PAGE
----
More and more people today are choosing healthy foods. They are participating in yoga retreats, going to meditation classes, and seeing a nutritionist. Living holistically is becoming a choice for more and more people around the country, and even around the world.

And if you’re in recovery, this might also be true for you too. In fact, there are many treatment centers that are now taking a holistic approach. This is not so much the case because living holistically is becoming mainstream, but because experts are seeing the value in living holistically.

Getting holistic support for your recovery means getting special kind of support. According to The Free Dictionary holistic care is: “a system of comprehensive or total patient care that considers the physical, emotional, social, economic, and spiritual needs of the person; his or her response to illness; and the effect of the illness on the ability to meet self-care needs.” Essentially, holistic care takes into account the whole person. It not only considers the physiological and physical aspects of the addiction, but also the emotional, psychological, and spiritual facets to an addiction.

Both the Substance Abuse and Mental Health Services Administration (SAMHSA) and the National Institute on Drug Abuse (NIDA) recognize the importance of living holistically and taking one’s overall well being in consideration when in recovery. For instance, NIDA recently published a guide based on research that provides the 13 principles of effective drug addiction treatment. NIDA’s publication is a significant one, outlining the factors that can facilitate drug and alcohol treatment regardless of the length and strength of an addiction. One of the 13 principles placed an emphasis on treatment that is holistic:

Drug and alcohol treatment that is effective addresses not just the addiction alone.; it must address the medical, psychological, social, vocational, and legal issues as well.  Treatment must be holistic in nature.

Similarly, SAMHSA also encourages a focus on wellness in one’s recovery. For example, SAMHSA’s vision is:

We envision a future in which people with mental health and substance use disorders pursue optimal health, happiness, recovery, and a full and satisfying life in the community via access to a range of effective services, supports, and resources.

Also, SAMHSA launched the National Wellness Week in 2011 where they’ve outlined and promoted eight dimensions of wellness. These include:

–Emotional—Being able to manage life effectively and sustain satisfying relationships
–Environmental—Ensuring that the environments in which you spend time are pleasant, stimulating, and support well-being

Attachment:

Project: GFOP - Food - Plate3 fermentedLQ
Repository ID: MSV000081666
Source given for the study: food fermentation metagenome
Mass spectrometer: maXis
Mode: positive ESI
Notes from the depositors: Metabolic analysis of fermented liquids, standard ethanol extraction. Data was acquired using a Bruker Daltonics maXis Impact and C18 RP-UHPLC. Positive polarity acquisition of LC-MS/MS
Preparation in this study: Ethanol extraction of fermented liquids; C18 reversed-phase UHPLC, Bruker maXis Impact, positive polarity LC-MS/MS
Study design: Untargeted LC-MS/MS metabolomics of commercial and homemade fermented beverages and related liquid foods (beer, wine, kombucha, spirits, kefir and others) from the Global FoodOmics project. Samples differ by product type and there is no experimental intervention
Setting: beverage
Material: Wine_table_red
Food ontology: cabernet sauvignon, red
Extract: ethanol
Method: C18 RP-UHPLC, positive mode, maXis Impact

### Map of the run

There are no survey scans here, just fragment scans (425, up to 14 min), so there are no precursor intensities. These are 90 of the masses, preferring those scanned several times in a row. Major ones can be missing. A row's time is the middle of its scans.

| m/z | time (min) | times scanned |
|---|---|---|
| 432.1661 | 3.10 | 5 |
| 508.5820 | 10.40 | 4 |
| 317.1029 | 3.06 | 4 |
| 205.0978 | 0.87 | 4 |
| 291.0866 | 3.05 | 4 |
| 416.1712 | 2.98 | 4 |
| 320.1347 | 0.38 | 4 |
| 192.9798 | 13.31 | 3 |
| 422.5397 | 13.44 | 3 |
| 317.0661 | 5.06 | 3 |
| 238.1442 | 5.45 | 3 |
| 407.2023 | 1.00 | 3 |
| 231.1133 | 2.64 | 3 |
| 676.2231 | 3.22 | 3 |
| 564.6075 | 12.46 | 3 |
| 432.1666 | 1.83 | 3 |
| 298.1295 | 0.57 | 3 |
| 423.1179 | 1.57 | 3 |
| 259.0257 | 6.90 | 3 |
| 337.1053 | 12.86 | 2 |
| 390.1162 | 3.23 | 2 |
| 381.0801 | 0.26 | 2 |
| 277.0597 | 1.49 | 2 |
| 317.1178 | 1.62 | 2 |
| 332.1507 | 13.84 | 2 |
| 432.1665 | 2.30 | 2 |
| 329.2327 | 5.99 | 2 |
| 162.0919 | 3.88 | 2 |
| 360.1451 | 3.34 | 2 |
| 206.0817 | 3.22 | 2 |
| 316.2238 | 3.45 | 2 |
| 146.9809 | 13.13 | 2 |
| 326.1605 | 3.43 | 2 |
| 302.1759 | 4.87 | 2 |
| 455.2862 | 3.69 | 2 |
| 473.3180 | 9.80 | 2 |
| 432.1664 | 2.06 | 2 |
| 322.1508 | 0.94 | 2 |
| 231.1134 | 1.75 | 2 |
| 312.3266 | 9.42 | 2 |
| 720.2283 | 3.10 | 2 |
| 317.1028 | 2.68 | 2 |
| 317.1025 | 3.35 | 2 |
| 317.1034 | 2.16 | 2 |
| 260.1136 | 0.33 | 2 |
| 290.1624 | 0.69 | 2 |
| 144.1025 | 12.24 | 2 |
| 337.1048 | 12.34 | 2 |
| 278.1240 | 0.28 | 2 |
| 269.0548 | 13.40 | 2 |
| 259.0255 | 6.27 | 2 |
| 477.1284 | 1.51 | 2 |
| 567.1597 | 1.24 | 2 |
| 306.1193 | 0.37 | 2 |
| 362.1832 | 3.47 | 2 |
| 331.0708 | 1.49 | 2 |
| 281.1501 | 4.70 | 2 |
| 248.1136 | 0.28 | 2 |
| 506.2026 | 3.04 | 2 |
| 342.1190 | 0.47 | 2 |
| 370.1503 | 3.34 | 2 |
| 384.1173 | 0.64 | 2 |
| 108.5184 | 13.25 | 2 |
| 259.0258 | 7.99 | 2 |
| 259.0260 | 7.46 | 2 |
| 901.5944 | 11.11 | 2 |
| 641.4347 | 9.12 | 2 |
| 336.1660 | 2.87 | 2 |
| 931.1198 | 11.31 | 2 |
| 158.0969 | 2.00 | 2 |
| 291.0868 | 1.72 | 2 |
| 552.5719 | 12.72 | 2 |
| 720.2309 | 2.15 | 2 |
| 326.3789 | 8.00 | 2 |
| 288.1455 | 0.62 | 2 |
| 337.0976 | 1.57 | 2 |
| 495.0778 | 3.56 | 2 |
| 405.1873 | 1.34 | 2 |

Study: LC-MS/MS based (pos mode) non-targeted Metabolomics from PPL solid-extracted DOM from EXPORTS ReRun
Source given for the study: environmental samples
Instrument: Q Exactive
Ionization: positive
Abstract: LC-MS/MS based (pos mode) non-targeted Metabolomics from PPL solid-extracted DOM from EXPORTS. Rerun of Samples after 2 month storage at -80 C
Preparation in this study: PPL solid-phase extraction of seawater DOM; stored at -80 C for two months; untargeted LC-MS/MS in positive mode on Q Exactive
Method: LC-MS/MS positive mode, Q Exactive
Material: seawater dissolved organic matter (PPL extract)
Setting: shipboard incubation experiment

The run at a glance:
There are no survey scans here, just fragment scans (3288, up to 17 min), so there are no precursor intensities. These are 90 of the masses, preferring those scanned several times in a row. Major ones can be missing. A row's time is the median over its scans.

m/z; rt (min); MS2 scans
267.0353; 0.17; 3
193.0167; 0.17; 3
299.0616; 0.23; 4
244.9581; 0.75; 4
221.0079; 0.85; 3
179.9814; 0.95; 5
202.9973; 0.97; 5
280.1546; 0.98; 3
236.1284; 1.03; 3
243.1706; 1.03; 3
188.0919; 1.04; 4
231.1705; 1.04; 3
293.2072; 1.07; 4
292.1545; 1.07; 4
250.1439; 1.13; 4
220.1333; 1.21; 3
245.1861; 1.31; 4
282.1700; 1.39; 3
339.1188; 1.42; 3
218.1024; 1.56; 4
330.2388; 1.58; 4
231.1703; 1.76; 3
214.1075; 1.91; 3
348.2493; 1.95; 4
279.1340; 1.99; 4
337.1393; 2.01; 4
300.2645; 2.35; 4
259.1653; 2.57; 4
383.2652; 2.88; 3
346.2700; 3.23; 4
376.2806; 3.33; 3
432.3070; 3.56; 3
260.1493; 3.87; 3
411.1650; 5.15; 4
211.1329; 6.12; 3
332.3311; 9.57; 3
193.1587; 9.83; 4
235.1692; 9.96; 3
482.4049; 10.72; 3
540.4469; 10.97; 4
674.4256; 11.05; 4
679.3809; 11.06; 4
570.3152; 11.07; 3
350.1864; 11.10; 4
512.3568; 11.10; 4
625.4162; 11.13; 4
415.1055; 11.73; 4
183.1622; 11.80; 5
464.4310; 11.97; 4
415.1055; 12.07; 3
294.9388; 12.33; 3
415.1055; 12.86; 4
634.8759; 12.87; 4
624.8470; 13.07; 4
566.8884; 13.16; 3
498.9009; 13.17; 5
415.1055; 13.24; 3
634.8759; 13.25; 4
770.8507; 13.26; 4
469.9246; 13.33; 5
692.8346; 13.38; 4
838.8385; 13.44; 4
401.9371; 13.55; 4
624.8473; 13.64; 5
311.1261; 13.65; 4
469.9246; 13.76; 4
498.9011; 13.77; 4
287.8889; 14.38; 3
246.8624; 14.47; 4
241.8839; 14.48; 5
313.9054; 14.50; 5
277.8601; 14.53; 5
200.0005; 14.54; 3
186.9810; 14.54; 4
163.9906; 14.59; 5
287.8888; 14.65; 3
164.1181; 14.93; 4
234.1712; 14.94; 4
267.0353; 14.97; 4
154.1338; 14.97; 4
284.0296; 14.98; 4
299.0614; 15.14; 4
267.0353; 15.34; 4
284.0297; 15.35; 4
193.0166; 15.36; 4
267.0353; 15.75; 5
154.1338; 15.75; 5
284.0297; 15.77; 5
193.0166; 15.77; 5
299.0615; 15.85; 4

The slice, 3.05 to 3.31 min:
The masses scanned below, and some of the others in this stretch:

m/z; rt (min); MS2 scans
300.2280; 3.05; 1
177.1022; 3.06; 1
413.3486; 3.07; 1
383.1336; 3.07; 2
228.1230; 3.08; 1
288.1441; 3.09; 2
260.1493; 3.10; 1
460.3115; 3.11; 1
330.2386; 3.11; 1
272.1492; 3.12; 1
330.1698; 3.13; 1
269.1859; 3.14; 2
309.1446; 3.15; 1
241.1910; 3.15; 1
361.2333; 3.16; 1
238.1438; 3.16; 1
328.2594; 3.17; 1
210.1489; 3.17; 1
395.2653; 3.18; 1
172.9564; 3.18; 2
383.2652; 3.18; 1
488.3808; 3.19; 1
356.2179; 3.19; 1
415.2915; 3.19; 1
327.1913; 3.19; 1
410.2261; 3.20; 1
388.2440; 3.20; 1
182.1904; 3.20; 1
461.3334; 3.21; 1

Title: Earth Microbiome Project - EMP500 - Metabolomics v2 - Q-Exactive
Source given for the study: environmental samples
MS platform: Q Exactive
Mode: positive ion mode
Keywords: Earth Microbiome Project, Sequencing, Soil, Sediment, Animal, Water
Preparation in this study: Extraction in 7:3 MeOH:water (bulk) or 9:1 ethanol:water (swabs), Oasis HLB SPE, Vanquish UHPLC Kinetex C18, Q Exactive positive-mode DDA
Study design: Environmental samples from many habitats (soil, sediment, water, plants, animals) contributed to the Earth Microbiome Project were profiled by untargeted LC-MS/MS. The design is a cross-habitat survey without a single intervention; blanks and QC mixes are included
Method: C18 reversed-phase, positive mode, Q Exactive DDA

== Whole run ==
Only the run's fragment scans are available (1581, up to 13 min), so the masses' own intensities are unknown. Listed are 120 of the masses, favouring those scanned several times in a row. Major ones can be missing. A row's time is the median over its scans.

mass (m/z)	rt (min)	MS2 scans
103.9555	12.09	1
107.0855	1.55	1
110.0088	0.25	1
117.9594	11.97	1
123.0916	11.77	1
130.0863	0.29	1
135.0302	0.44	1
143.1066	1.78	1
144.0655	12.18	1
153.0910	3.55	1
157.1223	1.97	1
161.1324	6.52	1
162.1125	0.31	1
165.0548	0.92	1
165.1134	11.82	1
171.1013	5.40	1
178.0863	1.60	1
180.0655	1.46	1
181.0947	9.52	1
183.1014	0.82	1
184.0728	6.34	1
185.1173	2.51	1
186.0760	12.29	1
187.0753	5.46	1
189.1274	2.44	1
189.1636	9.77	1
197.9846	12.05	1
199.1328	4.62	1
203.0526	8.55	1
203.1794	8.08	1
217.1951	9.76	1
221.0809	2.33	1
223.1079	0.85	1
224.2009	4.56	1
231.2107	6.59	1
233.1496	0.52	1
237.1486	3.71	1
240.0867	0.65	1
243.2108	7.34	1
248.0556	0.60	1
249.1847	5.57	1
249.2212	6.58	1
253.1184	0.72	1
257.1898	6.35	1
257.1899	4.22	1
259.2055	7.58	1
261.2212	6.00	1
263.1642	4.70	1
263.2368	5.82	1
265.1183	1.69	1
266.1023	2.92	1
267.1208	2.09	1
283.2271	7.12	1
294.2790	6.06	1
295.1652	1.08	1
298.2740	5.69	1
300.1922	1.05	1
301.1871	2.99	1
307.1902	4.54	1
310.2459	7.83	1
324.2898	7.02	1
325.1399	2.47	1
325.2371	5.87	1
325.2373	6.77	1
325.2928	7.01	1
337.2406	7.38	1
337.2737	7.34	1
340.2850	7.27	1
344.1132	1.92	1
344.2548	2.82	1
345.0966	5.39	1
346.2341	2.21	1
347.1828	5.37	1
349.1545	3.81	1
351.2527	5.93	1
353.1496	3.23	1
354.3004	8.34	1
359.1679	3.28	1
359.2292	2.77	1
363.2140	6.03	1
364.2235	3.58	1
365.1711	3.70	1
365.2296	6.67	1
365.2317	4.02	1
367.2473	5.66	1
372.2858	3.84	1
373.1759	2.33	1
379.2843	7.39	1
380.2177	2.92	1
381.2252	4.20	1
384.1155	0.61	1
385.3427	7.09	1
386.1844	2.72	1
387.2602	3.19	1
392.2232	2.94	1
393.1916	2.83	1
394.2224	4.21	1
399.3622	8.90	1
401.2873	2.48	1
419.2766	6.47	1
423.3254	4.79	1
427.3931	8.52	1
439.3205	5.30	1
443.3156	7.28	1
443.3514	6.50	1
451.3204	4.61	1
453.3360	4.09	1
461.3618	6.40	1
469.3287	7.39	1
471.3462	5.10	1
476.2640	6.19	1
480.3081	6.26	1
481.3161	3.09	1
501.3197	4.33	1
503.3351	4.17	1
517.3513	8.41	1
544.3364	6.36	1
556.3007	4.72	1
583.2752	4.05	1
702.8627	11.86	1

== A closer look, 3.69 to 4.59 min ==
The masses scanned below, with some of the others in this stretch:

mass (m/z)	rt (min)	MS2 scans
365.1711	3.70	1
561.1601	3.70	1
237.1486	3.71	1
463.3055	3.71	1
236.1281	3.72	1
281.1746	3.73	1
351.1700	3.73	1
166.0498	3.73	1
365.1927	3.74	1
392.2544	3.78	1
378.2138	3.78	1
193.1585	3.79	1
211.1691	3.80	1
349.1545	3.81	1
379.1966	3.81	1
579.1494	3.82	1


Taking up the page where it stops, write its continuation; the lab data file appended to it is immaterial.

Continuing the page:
–Financial–Finding satisfaction with current and future financial situations
–Intellectual—Recognizing your creative and intellectual abilities as well as finding ways to expand knowledge and skills
–Occupational—Getting personal satisfaction, fulfillment, and meaning from one’s work
–Physical—Recognizing the necessity for exercise, healthy foods and sleep
–Social—Having strong connections with others, having a sense of belonging, and developing a network of support
–Spiritual—Expanding your sense of purpose and meaning in life

Anyone who is moved by these eight dimensions and want to focus on improving each of them is welcome to take the SAMHSA Pledge for Wellness. It’s a pledge to make a commitment to your well being and find others who are doing the same.

Furthermore, if you’re thinking about incorporating holistic practices to help strengthen your sobriety, the following list might give you some ideas. Many of these you might have read about, and others might be brand new to you.

–Acupuncture
–Aromatherapy
–Art Therapy
–Biofeedback
–Craniosacral Therapy
–Deep Breathing
–Exercise
–Guided Imagery
–Herbal Therapy
–Homeopathy
–Hypnosis
–Ideal Model Imagery
–Journaling
–Meditation
–Pet Therapy
–Yoga

Other holistic practices might include spiritual self-expression, inspirational reading, nutrition counseling, and development of life skills. The latter might be courses on money management, employment searching, and improved coping skills. Furthermore, an addiction treatment center might have a culinary artist on board who prepares healthy and organic meals and who is able to make special dietary considerations for their residents.

Holistic activities help to promote physical well being, a healthy self-image, productive coping mechanisms, and psychological health. When these are combined with the right rehabilitative environment for sober living, they can create lasting change.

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